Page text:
background preloader


Facebook Twitter

Being Defensive. Conquering Feelings of Guilt. The Origins of Guilt Guilt can be seen as the price we pay when our behavior violates some standard or belief we hold.

Conquering Feelings of Guilt

As long as our behavior is violating this standard, guilt will follow. Very often, our standards are not very clear in our consciousness and we question our behavior only in response to feelings of guilt and shame. Therefore, we might not be aware that our standards are unrealistically high. If we consciously observed our behavior or put ourselves into the role of a compassionate friend we might not apply the same high standards. We may come from a family that encouraged us to feel overly responsible through blaming or finding fault whenever things went wrong. Another cause of guilt seems to have its origin in the "magical thinking" of early childhood. But some of us may have kept a certain remnant of magical thinking, like for example "to expect anything good will only bring bad," and vice versa. Unconscious Guilt 1. 2. 3. 4. 5. 6. 7. 8.

Emotion. First published Mon Feb 3, 2003; substantive revision Mon Jan 21, 2013 No aspect of our mental life is more important to the quality and meaning of our existence than emotions.


They are what make life worth living, or sometimes ending. So it is not surprising that most of the great classical philosophers—Plato, Aristotle, Spinoza, Descartes, Hobbes, Hume—had recognizable theories of emotion, conceived as responses to certain sorts of events of concern to a subject, triggering bodily changes and typically motivating characteristic behavior. What is surprising is that in much of the twentieth-century philosophers of mind and psychologists tended to neglect them—perhaps because the sheer variety of phenomena covered by the word “emotion” and its closest neighbors tends to discourage tidy theory. In recent years, however, emotions have once again become the focus of vigorous interest in philosophy, as well as in other branches of cognitive science. 1.

How to Express Difficult Feelings. Feelings Versus Thoughts and Beliefs Feelings and thoughts are different, but also are one and the same.

How to Express Difficult Feelings

They are like the head and tail of a coin. We react to events with both thoughts and feelings. Feelings are emotions, and sensations, and they are different from thoughts, beliefs, interpretations, and convictions. When difficult feelings are expressed, the sharp edges are dulled, and it is easier to release or let go of the bad feeling. Guidelines For Expressing Feelings Techniques for Expressing Feelings The two following - I feel statements and I messages will help you: When you first start using these techniques they will be cumbersome and awkward to apply, and not very useful if you only know them as techniques.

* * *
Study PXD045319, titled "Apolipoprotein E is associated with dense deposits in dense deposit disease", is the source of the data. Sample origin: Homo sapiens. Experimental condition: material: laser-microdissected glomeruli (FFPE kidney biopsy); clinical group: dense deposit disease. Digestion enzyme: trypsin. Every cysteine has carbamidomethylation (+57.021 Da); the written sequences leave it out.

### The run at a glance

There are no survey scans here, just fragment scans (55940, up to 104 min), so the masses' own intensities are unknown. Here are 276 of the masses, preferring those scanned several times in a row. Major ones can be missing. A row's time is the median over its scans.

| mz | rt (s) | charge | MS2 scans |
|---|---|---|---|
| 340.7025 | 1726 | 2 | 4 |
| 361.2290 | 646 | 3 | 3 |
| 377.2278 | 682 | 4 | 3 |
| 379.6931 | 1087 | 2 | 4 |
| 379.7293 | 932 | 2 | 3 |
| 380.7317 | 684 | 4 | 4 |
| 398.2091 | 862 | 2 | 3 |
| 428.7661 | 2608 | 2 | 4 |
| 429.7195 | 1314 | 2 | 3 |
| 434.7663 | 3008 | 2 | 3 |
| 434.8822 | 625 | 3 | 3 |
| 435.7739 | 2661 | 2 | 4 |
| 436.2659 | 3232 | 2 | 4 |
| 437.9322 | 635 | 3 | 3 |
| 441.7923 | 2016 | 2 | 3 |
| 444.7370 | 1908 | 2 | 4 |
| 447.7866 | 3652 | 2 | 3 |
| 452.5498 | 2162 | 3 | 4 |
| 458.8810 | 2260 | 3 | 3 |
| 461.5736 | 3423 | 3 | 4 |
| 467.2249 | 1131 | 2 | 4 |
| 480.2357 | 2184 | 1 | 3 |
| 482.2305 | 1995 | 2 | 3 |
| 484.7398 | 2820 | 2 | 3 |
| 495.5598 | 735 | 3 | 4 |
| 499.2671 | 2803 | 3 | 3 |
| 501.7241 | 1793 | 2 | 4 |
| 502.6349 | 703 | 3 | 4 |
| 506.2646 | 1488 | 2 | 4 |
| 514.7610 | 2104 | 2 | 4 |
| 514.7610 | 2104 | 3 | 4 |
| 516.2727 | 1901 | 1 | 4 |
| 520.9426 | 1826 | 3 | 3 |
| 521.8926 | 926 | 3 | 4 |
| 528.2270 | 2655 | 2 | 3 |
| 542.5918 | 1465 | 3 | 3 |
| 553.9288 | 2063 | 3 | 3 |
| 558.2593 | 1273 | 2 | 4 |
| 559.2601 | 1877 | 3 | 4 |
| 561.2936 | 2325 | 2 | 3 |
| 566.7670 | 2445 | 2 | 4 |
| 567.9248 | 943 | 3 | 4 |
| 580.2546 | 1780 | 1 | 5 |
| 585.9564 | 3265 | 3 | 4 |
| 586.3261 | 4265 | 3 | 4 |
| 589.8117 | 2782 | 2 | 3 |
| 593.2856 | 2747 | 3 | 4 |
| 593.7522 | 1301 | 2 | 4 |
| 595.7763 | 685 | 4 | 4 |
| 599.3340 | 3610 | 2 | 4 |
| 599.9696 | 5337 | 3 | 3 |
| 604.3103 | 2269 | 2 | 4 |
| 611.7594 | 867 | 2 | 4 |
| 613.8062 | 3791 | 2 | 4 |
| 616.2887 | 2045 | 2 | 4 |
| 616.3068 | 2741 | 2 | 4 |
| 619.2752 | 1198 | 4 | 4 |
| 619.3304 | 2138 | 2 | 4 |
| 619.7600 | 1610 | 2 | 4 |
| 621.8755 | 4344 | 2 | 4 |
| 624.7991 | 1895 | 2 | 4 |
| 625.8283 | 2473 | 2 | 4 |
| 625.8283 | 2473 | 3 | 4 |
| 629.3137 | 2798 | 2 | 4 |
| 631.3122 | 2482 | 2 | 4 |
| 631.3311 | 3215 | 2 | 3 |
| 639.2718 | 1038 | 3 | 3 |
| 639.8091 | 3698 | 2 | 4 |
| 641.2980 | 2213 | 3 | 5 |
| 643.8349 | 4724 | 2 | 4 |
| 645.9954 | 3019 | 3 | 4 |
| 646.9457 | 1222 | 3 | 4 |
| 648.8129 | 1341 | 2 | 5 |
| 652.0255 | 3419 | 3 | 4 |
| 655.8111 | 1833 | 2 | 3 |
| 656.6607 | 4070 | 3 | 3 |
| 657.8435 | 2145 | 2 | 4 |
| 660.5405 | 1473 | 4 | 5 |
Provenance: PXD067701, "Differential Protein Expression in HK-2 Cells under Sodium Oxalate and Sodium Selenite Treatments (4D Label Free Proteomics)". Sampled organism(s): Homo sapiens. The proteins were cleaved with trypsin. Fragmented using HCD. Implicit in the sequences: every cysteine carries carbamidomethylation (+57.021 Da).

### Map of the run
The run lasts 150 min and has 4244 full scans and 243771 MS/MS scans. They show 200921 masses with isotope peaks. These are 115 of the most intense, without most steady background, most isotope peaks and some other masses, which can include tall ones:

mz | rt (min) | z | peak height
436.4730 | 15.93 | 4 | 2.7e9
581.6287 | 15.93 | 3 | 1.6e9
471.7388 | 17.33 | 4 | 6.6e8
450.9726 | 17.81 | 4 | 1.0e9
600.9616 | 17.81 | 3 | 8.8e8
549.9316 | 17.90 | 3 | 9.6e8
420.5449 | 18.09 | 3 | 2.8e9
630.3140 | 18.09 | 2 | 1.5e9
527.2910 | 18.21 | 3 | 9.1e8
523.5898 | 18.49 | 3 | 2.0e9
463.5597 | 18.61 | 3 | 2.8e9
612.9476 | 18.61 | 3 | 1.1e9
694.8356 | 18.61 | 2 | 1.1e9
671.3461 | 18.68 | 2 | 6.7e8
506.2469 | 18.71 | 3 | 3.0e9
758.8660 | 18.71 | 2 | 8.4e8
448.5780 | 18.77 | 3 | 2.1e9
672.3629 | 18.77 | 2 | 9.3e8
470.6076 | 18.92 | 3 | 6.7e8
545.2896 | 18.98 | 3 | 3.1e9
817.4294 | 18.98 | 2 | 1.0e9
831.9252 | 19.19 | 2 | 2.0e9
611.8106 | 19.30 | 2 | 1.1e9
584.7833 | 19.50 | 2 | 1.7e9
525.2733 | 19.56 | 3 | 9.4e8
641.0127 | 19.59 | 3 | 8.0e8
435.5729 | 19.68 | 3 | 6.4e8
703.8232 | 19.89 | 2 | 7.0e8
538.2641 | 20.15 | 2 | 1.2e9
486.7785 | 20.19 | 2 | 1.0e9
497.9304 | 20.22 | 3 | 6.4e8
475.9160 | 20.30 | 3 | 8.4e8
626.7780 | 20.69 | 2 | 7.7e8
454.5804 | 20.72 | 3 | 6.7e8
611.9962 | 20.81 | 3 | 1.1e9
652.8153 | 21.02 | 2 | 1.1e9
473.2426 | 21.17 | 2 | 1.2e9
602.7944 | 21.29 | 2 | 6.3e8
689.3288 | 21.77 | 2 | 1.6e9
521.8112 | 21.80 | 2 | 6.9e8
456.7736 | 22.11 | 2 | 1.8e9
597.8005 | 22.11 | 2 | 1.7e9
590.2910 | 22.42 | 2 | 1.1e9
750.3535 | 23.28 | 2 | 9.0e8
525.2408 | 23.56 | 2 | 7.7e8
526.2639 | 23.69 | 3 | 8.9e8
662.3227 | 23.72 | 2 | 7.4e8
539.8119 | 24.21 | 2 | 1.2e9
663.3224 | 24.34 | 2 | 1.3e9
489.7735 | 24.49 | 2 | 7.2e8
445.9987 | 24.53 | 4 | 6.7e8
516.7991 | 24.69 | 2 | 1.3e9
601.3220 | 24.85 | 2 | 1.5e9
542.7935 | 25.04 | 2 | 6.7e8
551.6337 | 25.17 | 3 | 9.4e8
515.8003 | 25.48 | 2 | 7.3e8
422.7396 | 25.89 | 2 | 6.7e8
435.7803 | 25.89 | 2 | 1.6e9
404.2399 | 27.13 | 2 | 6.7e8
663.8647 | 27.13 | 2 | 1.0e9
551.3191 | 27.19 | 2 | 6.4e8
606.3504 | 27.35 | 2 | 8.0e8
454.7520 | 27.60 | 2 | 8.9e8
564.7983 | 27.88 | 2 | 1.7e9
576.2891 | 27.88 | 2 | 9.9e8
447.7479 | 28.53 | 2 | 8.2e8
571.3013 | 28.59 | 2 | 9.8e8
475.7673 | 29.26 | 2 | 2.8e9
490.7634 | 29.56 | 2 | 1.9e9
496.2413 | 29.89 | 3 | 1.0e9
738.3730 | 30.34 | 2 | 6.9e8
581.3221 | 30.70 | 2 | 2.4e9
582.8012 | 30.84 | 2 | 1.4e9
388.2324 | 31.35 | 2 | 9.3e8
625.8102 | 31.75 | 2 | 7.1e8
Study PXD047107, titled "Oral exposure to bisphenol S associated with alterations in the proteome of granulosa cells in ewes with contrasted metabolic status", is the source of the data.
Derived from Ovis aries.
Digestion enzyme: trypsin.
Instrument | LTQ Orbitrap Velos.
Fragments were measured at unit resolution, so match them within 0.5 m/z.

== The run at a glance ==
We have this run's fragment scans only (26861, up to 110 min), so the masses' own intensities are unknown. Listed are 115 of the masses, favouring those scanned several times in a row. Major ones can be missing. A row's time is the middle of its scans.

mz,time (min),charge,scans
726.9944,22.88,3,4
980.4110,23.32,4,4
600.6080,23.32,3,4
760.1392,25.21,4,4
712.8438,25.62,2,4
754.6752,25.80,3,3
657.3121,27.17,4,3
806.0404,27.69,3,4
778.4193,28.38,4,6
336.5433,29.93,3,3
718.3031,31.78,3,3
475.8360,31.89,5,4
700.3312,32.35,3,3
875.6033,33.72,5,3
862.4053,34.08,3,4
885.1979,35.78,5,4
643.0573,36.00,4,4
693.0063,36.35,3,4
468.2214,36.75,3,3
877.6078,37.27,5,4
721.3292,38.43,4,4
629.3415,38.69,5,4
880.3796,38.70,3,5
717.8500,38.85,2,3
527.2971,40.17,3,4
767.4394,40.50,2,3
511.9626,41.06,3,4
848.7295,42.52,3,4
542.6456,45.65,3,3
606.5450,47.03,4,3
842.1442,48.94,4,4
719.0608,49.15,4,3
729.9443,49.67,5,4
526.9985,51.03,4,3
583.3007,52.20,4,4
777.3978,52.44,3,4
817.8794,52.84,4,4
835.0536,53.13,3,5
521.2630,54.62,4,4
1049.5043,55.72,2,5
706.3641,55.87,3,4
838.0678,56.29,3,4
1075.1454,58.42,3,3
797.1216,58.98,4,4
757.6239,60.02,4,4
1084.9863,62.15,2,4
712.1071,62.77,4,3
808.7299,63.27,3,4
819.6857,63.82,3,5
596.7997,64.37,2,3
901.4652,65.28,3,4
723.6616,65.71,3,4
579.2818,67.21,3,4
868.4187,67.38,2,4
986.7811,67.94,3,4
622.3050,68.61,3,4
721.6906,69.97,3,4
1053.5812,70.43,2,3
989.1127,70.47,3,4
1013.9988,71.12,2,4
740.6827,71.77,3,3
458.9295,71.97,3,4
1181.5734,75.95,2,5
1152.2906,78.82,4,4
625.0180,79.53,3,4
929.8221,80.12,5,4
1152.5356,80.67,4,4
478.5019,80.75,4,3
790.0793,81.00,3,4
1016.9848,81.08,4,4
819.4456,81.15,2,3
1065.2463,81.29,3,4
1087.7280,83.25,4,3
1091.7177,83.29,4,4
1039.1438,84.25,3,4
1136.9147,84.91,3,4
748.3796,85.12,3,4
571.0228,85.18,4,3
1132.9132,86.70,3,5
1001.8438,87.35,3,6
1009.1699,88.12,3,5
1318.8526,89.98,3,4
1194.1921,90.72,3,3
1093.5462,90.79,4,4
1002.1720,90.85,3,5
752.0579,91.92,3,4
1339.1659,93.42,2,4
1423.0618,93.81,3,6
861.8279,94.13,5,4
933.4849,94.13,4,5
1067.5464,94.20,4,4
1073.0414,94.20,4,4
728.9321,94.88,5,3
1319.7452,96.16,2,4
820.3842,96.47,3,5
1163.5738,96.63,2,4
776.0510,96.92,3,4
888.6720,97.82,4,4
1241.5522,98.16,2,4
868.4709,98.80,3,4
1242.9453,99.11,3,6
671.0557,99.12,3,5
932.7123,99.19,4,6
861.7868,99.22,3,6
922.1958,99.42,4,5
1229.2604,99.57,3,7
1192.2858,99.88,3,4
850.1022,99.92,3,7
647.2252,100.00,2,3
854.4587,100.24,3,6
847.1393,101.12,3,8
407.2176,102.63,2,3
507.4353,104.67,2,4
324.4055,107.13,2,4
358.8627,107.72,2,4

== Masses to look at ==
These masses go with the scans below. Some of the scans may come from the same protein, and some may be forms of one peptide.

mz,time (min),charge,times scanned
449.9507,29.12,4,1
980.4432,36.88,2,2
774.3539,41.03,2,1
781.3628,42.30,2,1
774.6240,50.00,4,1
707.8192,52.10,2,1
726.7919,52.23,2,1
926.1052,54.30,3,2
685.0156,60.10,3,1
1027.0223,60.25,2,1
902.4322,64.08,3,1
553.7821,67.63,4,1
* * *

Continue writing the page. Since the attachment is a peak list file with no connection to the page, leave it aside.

Which of the two methods you use for expressing your feelings should depend on your goal, the importance or difficulty of your feelings and the situation. I Feel Statements These statements take the form of "When you did that thing I felt this way. I Messages. Basic Emotions. Basic Emotions Many psychologists have claimed that certain emotions are more basic than others, often for very different reasons.

Basic Emotions

According to the PEN Model, emotions arise as aspects of a person's personality. Many Personality Disorders include problems with emotions, in addition to problems with thoughts and behavior. Theorists Table (This table is taken from Ortony and Turner, 1990.) ~ Flip to top ~ Expressed Emotion and Relapse. Yes, I Can! by Robin Nixon. In my book Creative Visualization For Dummies I introduce a useful visual device I call a Wheel of Emotion, which I think you will find helpful in any personal improvement program.

Yes, I Can! by Robin Nixon

It has a similar name to another design, the Wheel of Emotions, by Robert Plutchik so, because he thought of his wheel (or, more precisely, cone) first, let’s take a look at that first: Plutchik’s Wheel of Emotions With this diagram Plutchik demonstrates a selection of major human emotions, how they are related to each other, and how they are different too (or bipolar as he calls the emotions at opposite sides). At the center of this wheel there are eight basic emotions (as he refers to them) such as ecstacy and grief. Then each of these is connected to two more subtle emotions that lead to what Plutchik calls the eight advanced emotions – those around the outside. People Who Can't Control Themselves Control The People Around Them Part 2. "People who can't control themselves control the people around them. When you rely on someone for a positive reflected sense of self, you invariably try to control him or her.

" Recently I wrote about the importance of emotional autonomy. (available here .) When you can't manage your own emotional life, you invariably (deliberately or unknowingly) enlist other people to help you handle your feelings and maintain your emotional equilibrium. Beside pressing other people into service, your interpersonal relationships become devoted to this task. Emotional Autonomy: The key to interdependence I'm sure some readers asked themselves, "Where does healthy interdependence fit in?

" Interdependence as a concept has been around for years, but it is badly misunderstood. Emotional autonomy is the key to interdependence. Therapists have their own mistaken ideas about interdependence. Advocates of "co-regulation" don't realize couples automatically regulate each other out of necessity. Emotion. How to Express Difficult Feelings. The origin of emotions. Great Ideas in Personality. Expressed Emotion and Relapse. Yes, I Can! by Robin Nixon.